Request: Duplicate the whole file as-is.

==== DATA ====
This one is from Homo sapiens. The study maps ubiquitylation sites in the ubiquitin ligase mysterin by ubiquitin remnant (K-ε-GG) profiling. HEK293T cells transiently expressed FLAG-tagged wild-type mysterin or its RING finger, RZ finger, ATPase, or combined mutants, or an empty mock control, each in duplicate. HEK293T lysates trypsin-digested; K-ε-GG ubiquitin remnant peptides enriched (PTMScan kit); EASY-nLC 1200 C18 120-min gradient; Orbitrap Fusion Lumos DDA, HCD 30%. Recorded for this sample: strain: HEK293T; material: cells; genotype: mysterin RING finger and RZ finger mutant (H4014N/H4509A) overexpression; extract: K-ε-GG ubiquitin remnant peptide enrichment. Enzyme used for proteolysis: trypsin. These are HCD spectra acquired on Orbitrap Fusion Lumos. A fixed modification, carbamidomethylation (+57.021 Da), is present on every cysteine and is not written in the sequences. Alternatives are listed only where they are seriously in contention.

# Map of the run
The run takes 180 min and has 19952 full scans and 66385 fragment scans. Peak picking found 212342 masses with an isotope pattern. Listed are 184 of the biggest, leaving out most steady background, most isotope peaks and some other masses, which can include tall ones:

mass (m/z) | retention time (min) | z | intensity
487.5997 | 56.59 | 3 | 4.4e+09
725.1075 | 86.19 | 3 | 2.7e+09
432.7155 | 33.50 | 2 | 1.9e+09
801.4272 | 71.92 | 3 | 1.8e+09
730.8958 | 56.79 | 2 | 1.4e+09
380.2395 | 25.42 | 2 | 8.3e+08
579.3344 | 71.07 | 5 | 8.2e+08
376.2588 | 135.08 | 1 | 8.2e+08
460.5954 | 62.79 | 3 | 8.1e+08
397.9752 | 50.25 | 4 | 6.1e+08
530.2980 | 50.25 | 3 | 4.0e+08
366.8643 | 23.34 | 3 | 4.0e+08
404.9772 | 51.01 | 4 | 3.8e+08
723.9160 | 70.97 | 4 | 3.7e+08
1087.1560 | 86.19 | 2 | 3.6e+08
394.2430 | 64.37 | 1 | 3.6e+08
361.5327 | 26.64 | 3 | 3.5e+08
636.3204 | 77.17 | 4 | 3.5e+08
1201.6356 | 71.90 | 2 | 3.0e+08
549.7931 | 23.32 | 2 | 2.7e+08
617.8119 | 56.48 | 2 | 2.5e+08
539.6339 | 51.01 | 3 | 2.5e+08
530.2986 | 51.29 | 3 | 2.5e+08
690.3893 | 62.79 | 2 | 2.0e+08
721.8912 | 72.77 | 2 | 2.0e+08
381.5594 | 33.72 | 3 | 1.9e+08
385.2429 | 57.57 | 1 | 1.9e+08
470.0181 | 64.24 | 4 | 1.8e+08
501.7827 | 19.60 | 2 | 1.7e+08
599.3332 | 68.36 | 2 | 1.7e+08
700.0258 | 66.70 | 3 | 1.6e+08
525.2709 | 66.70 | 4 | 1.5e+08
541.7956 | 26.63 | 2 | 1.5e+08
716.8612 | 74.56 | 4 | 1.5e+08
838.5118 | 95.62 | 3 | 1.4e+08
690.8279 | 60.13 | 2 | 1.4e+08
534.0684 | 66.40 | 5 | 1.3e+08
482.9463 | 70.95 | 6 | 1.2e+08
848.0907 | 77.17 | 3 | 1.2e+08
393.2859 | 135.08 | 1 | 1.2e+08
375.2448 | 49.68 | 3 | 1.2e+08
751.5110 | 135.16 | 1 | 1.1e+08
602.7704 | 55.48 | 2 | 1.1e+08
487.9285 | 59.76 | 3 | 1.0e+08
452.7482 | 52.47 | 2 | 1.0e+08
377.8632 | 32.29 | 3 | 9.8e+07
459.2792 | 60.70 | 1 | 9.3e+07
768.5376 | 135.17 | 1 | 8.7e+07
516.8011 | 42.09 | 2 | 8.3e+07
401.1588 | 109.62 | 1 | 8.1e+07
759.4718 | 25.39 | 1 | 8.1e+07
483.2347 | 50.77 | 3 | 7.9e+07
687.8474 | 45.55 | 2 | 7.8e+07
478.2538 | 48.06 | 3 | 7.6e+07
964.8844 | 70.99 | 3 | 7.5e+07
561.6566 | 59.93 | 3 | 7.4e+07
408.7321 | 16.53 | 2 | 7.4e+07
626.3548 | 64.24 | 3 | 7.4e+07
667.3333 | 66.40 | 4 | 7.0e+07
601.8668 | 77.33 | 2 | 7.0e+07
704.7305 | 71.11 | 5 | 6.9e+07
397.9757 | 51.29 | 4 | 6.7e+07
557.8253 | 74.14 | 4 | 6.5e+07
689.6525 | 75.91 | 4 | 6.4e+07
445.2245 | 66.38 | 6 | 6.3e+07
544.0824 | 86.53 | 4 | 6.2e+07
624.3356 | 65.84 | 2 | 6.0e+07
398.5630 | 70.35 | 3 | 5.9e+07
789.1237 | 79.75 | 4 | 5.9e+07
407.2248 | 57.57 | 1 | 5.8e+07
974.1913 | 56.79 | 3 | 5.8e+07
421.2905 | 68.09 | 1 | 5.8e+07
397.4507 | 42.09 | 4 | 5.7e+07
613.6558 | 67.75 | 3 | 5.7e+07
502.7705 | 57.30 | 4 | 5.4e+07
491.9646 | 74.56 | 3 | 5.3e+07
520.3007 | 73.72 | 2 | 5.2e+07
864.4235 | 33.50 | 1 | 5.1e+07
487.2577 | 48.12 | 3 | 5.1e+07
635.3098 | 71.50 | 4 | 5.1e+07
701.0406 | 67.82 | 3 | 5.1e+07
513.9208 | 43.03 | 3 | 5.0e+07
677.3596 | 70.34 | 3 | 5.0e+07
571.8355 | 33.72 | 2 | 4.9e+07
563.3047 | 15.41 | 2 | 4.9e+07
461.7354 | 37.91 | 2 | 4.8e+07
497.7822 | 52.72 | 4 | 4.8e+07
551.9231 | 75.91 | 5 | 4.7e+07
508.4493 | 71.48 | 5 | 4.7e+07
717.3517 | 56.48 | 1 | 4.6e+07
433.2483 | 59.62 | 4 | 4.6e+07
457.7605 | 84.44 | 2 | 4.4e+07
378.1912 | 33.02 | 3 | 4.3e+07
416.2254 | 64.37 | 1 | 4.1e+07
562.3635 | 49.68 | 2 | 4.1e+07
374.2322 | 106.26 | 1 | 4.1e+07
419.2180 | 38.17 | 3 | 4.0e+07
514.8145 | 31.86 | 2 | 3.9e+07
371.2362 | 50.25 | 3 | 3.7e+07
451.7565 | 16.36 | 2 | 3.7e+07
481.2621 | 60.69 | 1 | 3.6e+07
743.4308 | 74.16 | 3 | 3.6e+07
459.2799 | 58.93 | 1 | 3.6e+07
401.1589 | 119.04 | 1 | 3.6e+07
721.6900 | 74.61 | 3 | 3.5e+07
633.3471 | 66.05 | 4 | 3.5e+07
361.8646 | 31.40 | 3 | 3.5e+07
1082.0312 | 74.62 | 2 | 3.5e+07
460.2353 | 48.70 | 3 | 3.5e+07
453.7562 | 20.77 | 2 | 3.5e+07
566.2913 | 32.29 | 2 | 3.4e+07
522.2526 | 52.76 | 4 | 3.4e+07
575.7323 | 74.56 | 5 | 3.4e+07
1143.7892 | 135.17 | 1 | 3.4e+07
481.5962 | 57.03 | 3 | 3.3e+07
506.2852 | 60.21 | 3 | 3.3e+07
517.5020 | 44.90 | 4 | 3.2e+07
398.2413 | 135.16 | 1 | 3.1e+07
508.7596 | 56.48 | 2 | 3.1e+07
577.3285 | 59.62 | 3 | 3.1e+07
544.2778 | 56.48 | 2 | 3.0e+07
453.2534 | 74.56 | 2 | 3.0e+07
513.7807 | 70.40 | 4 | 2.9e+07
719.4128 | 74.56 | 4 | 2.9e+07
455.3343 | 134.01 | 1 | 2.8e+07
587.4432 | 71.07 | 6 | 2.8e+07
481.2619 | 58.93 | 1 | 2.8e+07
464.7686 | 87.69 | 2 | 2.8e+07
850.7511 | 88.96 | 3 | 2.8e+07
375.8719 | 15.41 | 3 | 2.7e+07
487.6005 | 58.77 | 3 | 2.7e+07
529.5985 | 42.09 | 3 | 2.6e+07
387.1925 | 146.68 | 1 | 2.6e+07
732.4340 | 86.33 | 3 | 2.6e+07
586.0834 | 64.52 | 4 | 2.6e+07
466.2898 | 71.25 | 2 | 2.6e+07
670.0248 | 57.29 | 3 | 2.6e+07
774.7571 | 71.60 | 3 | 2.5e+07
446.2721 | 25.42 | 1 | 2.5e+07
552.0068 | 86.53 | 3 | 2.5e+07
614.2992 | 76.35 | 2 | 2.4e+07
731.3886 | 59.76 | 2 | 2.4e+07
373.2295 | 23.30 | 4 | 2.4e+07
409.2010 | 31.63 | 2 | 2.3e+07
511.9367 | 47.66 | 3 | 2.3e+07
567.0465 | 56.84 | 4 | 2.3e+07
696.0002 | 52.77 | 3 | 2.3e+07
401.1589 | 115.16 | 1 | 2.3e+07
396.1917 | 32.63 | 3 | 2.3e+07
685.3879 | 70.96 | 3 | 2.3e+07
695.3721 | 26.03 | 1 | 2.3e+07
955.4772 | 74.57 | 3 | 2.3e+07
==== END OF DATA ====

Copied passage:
This one is from Homo sapiens. The study maps ubiquitylation sites in the ubiquitin ligase mysterin by ubiquitin remnant (K-ε-GG) profiling. HEK293T cells transiently expressed FLAG-tagged wild-type mysterin or its RING finger, RZ finger, ATPase, or combined mutants, or an empty mock control, each in duplicate. HEK293T lysates trypsin-digested; K-ε-GG ubiquitin remnant peptides enriched (PTMScan kit); EASY-nLC 1200 C18 120-min gradient; Orbitrap Fusion Lumos DDA, HCD 30%. Recorded for this sample: strain: HEK293T; material: cells; genotype: mysterin RING finger and RZ finger mutant (H4014N/H4509A) overexpression; extract: K-ε-GG ubiquitin remnant peptide enrichment. Enzyme used for proteolysis: trypsin. These are HCD spectra acquired on Orbitrap Fusion Lumos. A fixed modification, carbamidomethylation (+57.021 Da), is present on every cysteine and is not written in the sequences. Alternatives are listed only where they are seriously in contention.

# Map of the run
The run takes 180 min and has 19952 full scans and 66385 fragment scans. Peak picking found 212342 masses with an isotope pattern. Listed are 184 of the biggest, leaving out most steady background, most isotope peaks and some other masses, which can include tall ones:

mass (m/z) | retention time (min) | z | intensity
487.5997 | 56.59 | 3 | 4.4e+09
725.1075 | 86.19 | 3 | 2.7e+09
432.7155 | 33.50 | 2 | 1.9e+09
801.4272 | 71.92 | 3 | 1.8e+09
730.8958 | 56.79 | 2 | 1.4e+09
380.2395 | 25.42 | 2 | 8.3e+08
579.3344 | 71.07 | 5 | 8.2e+08
376.2588 | 135.08 | 1 | 8.2e+08
460.5954 | 62.79 | 3 | 8.1e+08
397.9752 | 50.25 | 4 | 6.1e+08
530.2980 | 50.25 | 3 | 4.0e+08
366.8643 | 23.34 | 3 | 4.0e+08
404.9772 | 51.01 | 4 | 3.8e+08
723.9160 | 70.97 | 4 | 3.7e+08
1087.1560 | 86.19 | 2 | 3.6e+08
394.2430 | 64.37 | 1 | 3.6e+08
361.5327 | 26.64 | 3 | 3.5e+08
636.3204 | 77.17 | 4 | 3.5e+08
1201.6356 | 71.90 | 2 | 3.0e+08
549.7931 | 23.32 | 2 | 2.7e+08
617.8119 | 56.48 | 2 | 2.5e+08
539.6339 | 51.01 | 3 | 2.5e+08
530.2986 | 51.29 | 3 | 2.5e+08
690.3893 | 62.79 | 2 | 2.0e+08
721.8912 | 72.77 | 2 | 2.0e+08
381.5594 | 33.72 | 3 | 1.9e+08
385.2429 | 57.57 | 1 | 1.9e+08
470.0181 | 64.24 | 4 | 1.8e+08
501.7827 | 19.60 | 2 | 1.7e+08
599.3332 | 68.36 | 2 | 1.7e+08
700.0258 | 66.70 | 3 | 1.6e+08
525.2709 | 66.70 | 4 | 1.5e+08
541.7956 | 26.63 | 2 | 1.5e+08
716.8612 | 74.56 | 4 | 1.5e+08
838.5118 | 95.62 | 3 | 1.4e+08
690.8279 | 60.13 | 2 | 1.4e+08
534.0684 | 66.40 | 5 | 1.3e+08
482.9463 | 70.95 | 6 | 1.2e+08
848.0907 | 77.17 | 3 | 1.2e+08
393.2859 | 135.08 | 1 | 1.2e+08
375.2448 | 49.68 | 3 | 1.2e+08
751.5110 | 135.16 | 1 | 1.1e+08
602.7704 | 55.48 | 2 | 1.1e+08
487.9285 | 59.76 | 3 | 1.0e+08
452.7482 | 52.47 | 2 | 1.0e+08
377.8632 | 32.29 | 3 | 9.8e+07
459.2792 | 60.70 | 1 | 9.3e+07
768.5376 | 135.17 | 1 | 8.7e+07
516.8011 | 42.09 | 2 | 8.3e+07
401.1588 | 109.62 | 1 | 8.1e+07
759.4718 | 25.39 | 1 | 8.1e+07
483.2347 | 50.77 | 3 | 7.9e+07
687.8474 | 45.55 | 2 | 7.8e+07
478.2538 | 48.06 | 3 | 7.6e+07
964.8844 | 70.99 | 3 | 7.5e+07
561.6566 | 59.93 | 3 | 7.4e+07
408.7321 | 16.53 | 2 | 7.4e+07
626.3548 | 64.24 | 3 | 7.4e+07
667.3333 | 66.40 | 4 | 7.0e+07
601.8668 | 77.33 | 2 | 7.0e+07
704.7305 | 71.11 | 5 | 6.9e+07
397.9757 | 51.29 | 4 | 6.7e+07
557.8253 | 74.14 | 4 | 6.5e+07
689.6525 | 75.91 | 4 | 6.4e+07
445.2245 | 66.38 | 6 | 6.3e+07
544.0824 | 86.53 | 4 | 6.2e+07
624.3356 | 65.84 | 2 | 6.0e+07
398.5630 | 70.35 | 3 | 5.9e+07
789.1237 | 79.75 | 4 | 5.9e+07
407.2248 | 57.57 | 1 | 5.8e+07
974.1913 | 56.79 | 3 | 5.8e+07
421.2905 | 68.09 | 1 | 5.8e+07
397.4507 | 42.09 | 4 | 5.7e+07
613.6558 | 67.75 | 3 | 5.7e+07
502.7705 | 57.30 | 4 | 5.4e+07
491.9646 | 74.56 | 3 | 5.3e+07
520.3007 | 73.72 | 2 | 5.2e+07
864.4235 | 33.50 | 1 | 5.1e+07
487.2577 | 48.12 | 3 | 5.1e+07
635.3098 | 71.50 | 4 | 5.1e+07
701.0406 | 67.82 | 3 | 5.1e+07
513.9208 | 43.03 | 3 | 5.0e+07
677.3596 | 70.34 | 3 | 5.0e+07
571.8355 | 33.72 | 2 | 4.9e+07
563.3047 | 15.41 | 2 | 4.9e+07
461.7354 | 37.91 | 2 | 4.8e+07
497.7822 | 52.72 | 4 | 4.8e+07
551.9231 | 75.91 | 5 | 4.7e+07
508.4493 | 71.48 | 5 | 4.7e+07
717.3517 | 56.48 | 1 | 4.6e+07
433.2483 | 59.62 | 4 | 4.6e+07
457.7605 | 84.44 | 2 | 4.4e+07
378.1912 | 33.02 | 3 | 4.3e+07
416.2254 | 64.37 | 1 | 4.1e+07
562.3635 | 49.68 | 2 | 4.1e+07
374.2322 | 106.26 | 1 | 4.1e+07
419.2180 | 38.17 | 3 | 4.0e+07
514.8145 | 31.86 | 2 | 3.9e+07
371.2362 | 50.25 | 3 | 3.7e+07
451.7565 | 16.36 | 2 | 3.7e+07
481.2621 | 60.69 | 1 | 3.6e+07
743.4308 | 74.16 | 3 | 3.6e+07
459.2799 | 58.93 | 1 | 3.6e+07
401.1589 | 119.04 | 1 | 3.6e+07
721.6900 | 74.61 | 3 | 3.5e+07
633.3471 | 66.05 | 4 | 3.5e+07
361.8646 | 31.40 | 3 | 3.5e+07
1082.0312 | 74.62 | 2 | 3.5e+07
460.2353 | 48.70 | 3 | 3.5e+07
453.7562 | 20.77 | 2 | 3.5e+07
566.2913 | 32.29 | 2 | 3.4e+07
522.2526 | 52.76 | 4 | 3.4e+07
575.7323 | 74.56 | 5 | 3.4e+07
1143.7892 | 135.17 | 1 | 3.4e+07
481.5962 | 57.03 | 3 | 3.3e+07
506.2852 | 60.21 | 3 | 3.3e+07
517.5020 | 44.90 | 4 | 3.2e+07
398.2413 | 135.16 | 1 | 3.1e+07
508.7596 | 56.48 | 2 | 3.1e+07
577.3285 | 59.62 | 3 | 3.1e+07
544.2778 | 56.48 | 2 | 3.0e+07
453.2534 | 74.56 | 2 | 3.0e+07
513.7807 | 70.40 | 4 | 2.9e+07
719.4128 | 74.56 | 4 | 2.9e+07
455.3343 | 134.01 | 1 | 2.8e+07
587.4432 | 71.07 | 6 | 2.8e+07
481.2619 | 58.93 | 1 | 2.8e+07
464.7686 | 87.69 | 2 | 2.8e+07
850.7511 | 88.96 | 3 | 2.8e+07
375.8719 | 15.41 | 3 | 2.7e+07
487.6005 | 58.77 | 3 | 2.7e+07
529.5985 | 42.09 | 3 | 2.6e+07
387.1925 | 146.68 | 1 | 2.6e+07
732.4340 | 86.33 | 3 | 2.6e+07
586.0834 | 64.52 | 4 | 2.6e+07
466.2898 | 71.25 | 2 | 2.6e+07
670.0248 | 57.29 | 3 | 2.6e+07
774.7571 | 71.60 | 3 | 2.5e+07
446.2721 | 25.42 | 1 | 2.5e+07
552.0068 | 86.53 | 3 | 2.5e+07
614.2992 | 76.35 | 2 | 2.4e+07
731.3886 | 59.76 | 2 | 2.4e+07
373.2295 | 23.30 | 4 | 2.4e+07
409.2010 | 31.63 | 2 | 2.3e+07
511.9367 | 47.66 | 3 | 2.3e+07
567.0465 | 56.84 | 4 | 2.3e+07
696.0002 | 52.77 | 3 | 2.3e+07
401.1589 | 115.16 | 1 | 2.3e+07
396.1917 | 32.63 | 3 | 2.3e+07
685.3879 | 70.96 | 3 | 2.3e+07
695.3721 | 26.03 | 1 | 2.3e+07
955.4772 | 74.57 | 3 | 2.3e+07